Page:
What we put into our bodies can have a profound effect on our mood. Whether we eat different foods, use recreational drugs, smoke cigarettes, or drink alcohol, our brains respond to what we ingest, and some healthy dietary changes may be just what you need for a mood boost if you’re feeling depressed.
The concept of using food to aid in bolstering the severity of mood disorders was widely known before the advent of psychiatric medications. It can be hard to cut through the ‘holistic’ jargon that is sometimes used to sell a product rather than provide accurate information, but there are some science-based remedies that can be useful in your healing arsenal against depression and anxiety symptoms.
Modern psychiatric medicine is not a perfect system. Many people with mental health issues experience frustration when it comes to finding proper health coverage, let alone the aggravation and psychical symptoms that come with switching on and off different medications. Whether you’ve been diagnosed with a mental health problem or are curious about how food can affect your mood, these tips and tricks can help rule out any underlying dietary deficiencies that can damper your journey towards better mental health.
The recent craze in gluten-free dieting could mean deficiencies in the essential amino acid tryptophan. This nutrient is found in the proteins that come from wheat products. Those who forgo gluten could develop a deficiency if their diet isn’t well rounded. Tryptophan is a precursor to the neurotransmitter serotonin (the second “S” in SSRI antidepressants) and helps your body regulate your mood. If you have Celiac Disease and are concerned about your tryptophan intake, there are many other options of foods to try aside from wheat. Among the foods densest in tryptophan are pumpkin seeds, eggs, most meat and poultry, as well as tofu and lentils.
You can also gain the positive effects of tryptophan by taking the herbal supplement 5-HTP (5-Hydroxytryptophan.) This tablet, widely found at natural food stores, is made from the seeds of Griffonia simplicifolia, a shrub native to Africa. 5-HTP can be useful for mild depression, anxiety, and insomnia. This supplement is best taken at night for its sleep inducing effects. 5-HTP cannot be used in combination with most antidepressants and should only be used under the guidance of a doctor.
Your gastrointestinal tract contains a “second brain” called the enteric nervous system (ENT) that contains neurons that can cause changes in your mood. While the brain may inform your personality and technical skills, your ENT works with your brain to send messages about food cravings and overall psychical stress levels. Just like your brain, your ENT produces the neurotransmitter serotonin. From butterflies in your stomach to irritable bowel syndrome in stressful situations, your ENT is to blame.
Frequent antibiotic use for illnesses and the consumption of antibiotic ridden meat and poultry can strip your gastrointestinal tract of the necessary bacteria it needs to help your ENT send positive messages to your brain. The consumption of probiotics and prebiotics can help reduce the stress hormone cortisol and foster an overall healthy environment in your gastrointestinal tract. You can ensure your gut gets the attention it needs by taking daily probiotic supplements. Eating foods like yogurt, fermented foods like kimchi, and kefir milk are natural ways to ensure your body has the bacteria it needs to sustain your mood.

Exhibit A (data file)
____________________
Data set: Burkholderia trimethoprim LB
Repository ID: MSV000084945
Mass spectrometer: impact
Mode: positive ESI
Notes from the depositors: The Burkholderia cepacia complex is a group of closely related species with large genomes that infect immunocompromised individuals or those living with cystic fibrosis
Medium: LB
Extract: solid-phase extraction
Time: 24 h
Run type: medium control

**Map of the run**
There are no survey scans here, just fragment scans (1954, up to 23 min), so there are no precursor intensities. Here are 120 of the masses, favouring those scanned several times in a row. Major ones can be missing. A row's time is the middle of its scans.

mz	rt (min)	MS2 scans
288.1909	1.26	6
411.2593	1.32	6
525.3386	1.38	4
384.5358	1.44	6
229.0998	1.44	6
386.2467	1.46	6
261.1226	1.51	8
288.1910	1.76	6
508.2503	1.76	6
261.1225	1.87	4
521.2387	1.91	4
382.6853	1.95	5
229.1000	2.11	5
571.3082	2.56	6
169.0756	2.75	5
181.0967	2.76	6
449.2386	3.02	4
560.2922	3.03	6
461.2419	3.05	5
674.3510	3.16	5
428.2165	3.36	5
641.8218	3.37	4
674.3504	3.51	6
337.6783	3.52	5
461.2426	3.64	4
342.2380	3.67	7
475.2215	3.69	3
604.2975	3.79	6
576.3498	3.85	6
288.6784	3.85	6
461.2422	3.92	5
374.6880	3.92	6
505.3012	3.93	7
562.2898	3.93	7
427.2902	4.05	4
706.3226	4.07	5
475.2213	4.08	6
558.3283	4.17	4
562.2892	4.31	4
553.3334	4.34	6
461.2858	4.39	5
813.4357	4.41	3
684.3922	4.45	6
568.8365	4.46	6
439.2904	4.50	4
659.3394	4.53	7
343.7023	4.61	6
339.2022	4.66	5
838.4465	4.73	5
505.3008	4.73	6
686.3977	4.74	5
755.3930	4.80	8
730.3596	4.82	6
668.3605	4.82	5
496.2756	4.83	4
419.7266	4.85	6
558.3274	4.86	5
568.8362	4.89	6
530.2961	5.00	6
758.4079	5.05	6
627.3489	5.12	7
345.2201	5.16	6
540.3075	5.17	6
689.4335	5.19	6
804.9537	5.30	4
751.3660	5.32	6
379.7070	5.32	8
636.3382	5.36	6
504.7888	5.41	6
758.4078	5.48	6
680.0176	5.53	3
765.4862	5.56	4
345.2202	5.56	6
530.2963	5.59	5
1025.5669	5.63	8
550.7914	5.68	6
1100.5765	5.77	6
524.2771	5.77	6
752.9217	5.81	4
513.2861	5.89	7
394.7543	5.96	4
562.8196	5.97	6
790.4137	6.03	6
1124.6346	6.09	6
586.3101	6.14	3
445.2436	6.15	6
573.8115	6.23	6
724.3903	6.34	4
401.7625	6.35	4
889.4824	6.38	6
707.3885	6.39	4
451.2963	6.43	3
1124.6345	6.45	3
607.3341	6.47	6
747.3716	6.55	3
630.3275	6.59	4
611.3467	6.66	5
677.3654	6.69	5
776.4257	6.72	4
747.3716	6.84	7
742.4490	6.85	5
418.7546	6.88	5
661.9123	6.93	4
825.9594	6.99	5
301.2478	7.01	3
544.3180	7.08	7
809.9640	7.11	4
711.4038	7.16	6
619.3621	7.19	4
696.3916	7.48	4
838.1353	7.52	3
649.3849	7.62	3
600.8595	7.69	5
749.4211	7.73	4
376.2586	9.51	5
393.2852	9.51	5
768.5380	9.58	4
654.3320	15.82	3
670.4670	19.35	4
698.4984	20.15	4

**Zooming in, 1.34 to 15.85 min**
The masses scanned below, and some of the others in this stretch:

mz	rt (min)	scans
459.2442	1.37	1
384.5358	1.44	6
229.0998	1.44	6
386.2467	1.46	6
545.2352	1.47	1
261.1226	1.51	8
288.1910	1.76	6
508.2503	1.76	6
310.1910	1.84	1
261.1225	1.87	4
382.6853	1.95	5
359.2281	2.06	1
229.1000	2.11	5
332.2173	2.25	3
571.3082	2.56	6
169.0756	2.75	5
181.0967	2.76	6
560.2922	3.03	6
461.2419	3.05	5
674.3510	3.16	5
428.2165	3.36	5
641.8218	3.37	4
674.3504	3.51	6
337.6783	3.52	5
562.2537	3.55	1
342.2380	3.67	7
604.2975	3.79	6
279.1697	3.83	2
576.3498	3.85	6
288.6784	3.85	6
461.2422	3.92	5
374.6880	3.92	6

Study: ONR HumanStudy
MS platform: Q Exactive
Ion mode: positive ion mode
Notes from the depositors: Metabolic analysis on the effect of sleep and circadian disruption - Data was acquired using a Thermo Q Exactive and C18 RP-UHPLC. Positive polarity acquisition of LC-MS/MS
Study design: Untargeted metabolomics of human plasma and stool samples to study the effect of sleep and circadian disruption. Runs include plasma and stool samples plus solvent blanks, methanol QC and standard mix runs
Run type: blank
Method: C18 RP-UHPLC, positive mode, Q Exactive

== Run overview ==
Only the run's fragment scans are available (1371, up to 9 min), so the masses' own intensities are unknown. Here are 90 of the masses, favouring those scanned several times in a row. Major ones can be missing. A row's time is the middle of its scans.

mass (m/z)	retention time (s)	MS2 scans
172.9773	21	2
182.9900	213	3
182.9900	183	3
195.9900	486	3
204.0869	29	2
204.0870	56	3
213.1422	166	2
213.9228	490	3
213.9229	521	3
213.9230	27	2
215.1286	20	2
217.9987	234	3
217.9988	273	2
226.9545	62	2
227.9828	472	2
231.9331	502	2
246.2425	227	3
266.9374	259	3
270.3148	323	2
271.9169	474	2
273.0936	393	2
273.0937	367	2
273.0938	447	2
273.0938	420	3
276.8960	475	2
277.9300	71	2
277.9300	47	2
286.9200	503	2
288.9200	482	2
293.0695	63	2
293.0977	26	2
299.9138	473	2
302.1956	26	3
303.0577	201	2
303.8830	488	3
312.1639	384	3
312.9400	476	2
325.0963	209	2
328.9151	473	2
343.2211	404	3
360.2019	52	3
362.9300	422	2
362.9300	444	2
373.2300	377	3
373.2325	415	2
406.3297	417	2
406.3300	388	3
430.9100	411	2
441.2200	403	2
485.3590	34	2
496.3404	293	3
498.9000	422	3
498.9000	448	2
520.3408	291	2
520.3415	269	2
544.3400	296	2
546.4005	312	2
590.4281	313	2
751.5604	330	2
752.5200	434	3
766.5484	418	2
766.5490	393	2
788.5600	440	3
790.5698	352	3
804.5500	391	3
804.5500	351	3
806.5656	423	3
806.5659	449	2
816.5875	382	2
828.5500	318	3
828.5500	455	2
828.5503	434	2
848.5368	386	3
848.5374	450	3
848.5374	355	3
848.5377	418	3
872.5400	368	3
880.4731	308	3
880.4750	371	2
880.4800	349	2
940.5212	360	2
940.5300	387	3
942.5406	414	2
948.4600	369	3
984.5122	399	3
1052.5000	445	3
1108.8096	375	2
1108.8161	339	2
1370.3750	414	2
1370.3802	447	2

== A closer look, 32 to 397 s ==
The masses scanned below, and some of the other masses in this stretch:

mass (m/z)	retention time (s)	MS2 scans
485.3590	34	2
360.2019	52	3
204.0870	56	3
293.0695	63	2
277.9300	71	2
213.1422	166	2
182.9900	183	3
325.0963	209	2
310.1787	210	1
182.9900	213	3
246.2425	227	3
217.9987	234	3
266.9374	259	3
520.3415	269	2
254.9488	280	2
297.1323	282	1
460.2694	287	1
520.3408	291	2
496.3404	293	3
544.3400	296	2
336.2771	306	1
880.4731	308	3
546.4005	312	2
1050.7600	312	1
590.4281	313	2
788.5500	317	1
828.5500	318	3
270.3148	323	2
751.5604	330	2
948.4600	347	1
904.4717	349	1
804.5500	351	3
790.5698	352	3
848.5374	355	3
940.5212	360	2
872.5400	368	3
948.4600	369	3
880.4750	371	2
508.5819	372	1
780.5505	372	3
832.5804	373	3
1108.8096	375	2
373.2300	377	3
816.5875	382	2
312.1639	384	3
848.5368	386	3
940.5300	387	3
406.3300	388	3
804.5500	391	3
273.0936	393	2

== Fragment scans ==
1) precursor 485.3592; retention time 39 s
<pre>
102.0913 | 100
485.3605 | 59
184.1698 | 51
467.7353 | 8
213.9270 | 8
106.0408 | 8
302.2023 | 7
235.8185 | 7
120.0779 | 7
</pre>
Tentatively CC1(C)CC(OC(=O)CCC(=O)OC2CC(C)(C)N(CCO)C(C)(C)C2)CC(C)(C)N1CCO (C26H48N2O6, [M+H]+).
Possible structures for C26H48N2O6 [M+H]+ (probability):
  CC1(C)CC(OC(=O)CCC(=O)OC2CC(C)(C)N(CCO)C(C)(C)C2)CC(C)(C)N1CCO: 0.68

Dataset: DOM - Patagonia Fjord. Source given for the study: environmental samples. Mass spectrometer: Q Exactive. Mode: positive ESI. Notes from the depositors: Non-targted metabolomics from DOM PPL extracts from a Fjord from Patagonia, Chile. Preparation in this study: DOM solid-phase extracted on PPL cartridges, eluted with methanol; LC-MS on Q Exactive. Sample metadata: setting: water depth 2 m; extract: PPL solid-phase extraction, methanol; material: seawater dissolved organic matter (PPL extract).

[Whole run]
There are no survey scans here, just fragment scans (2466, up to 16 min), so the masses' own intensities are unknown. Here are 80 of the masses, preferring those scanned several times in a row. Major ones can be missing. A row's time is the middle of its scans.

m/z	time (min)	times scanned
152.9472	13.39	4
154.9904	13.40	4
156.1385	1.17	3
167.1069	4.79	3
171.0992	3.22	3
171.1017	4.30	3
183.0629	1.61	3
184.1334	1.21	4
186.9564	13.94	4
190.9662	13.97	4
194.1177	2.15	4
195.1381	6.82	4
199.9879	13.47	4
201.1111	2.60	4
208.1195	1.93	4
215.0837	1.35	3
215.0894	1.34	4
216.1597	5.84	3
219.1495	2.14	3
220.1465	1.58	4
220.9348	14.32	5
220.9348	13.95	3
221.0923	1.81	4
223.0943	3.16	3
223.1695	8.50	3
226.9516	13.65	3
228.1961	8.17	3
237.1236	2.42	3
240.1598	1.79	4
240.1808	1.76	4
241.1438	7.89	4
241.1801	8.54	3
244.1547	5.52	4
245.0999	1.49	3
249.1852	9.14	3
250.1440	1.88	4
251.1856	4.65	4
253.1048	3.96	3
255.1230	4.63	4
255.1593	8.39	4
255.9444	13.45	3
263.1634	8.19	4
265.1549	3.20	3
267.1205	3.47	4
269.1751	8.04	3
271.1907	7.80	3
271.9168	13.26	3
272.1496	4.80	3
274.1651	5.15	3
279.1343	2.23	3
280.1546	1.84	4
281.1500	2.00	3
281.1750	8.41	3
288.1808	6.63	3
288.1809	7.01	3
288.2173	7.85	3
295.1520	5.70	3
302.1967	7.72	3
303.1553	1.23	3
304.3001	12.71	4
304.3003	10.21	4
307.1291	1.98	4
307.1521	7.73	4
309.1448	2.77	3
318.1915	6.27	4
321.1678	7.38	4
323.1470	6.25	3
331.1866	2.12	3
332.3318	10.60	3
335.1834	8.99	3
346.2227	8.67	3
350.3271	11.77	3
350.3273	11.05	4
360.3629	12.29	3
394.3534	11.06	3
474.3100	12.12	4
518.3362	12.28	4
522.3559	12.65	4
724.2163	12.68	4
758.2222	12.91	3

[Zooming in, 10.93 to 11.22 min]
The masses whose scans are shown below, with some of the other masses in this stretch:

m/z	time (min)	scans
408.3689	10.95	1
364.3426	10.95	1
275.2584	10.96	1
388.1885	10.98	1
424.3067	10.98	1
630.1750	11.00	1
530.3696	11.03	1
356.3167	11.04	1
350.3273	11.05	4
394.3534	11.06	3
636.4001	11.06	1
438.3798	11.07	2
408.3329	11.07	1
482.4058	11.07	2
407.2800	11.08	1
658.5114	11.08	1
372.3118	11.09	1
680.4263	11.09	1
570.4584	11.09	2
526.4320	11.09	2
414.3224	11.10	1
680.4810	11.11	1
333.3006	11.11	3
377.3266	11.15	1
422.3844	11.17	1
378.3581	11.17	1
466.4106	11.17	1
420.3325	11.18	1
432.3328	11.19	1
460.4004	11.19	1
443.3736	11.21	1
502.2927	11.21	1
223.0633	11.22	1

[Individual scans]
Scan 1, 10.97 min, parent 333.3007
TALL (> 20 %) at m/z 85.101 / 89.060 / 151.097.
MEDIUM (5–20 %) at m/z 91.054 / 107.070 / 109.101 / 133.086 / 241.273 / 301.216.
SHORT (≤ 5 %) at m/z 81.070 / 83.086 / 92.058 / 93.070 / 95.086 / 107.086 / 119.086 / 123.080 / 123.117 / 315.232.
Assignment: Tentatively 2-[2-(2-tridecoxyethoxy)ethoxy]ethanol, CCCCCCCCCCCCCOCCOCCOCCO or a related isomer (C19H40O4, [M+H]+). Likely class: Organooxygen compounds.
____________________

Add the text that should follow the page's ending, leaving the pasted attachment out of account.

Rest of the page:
Known as “the sunshine vitamin,” vitamin D activates neurotransmitters in the brain, dopamine and serotonin, which impact your mood. Vitamin D is crucial during winter months when the days are shorter and SAD (seasonal affective disorder) can occur. Sun exposure in moderation can lift spirits by providing your body with vitamin D. Some natural food sources of vitamin D include tuna, salmon, Portobello mushrooms, and egg yolk.
Before adding supplements, it’s beneficial to get a routine blood test at your doctor to determine your vitamin D levels.
A study in the Behavioural Brain Research Journal found that when lab rats were fed a diet rich in omega-3 fatty acids, their stress levels were significantly reduced when performing complicated mazes. Omega-3s are essential to heart health, but their effects on mood is an added bonus for depression and anxiety.
Increase your omega-3 intake by eating foods like salmon, spinach, and herring. Flaxseed oil and canola oil are also an easy way to add omega-3s into your diet. You can use these oils for cooking, add them to baked goods, drizzle on cereals, and add to smoothies for a mood boost that’s also heart-healthy.
Meditation is a helpful practice for sufferers of anxiety and depression, but sometimes the act of sitting down in a quiet room is enough to drive anyone up a wall. The simple act of cooking your own meals can be a meditation practice in itself. Take some time to take in the sights, smells, and tastes when you cook using the nutrient rich foods mentioned above.
Remind yourself to be present when you’re cooking and use all your senses. You can acknowledge unwanted thoughts about your ‘to-do’ list or lingering worries, but regain focus on the task at hand. Cooking a delicious meal yourself is satisfying both mentally and psychically, and can also help in savoring the food and deter mindless eating that can leave you depressed. There are many resources about mindfulness online including books and guided audio that can add structure for beginners.
There are no magic bullets to end depression and anxiety, but learning how your mental and nutritional health relates can help your brain work better to regulate your mood. These foods, supplements, and meditation practices will work in tandem with therapy and help aid your personal journey to improving your mood in the long term.
– Article by Rachel Masters for The Untitled Magazine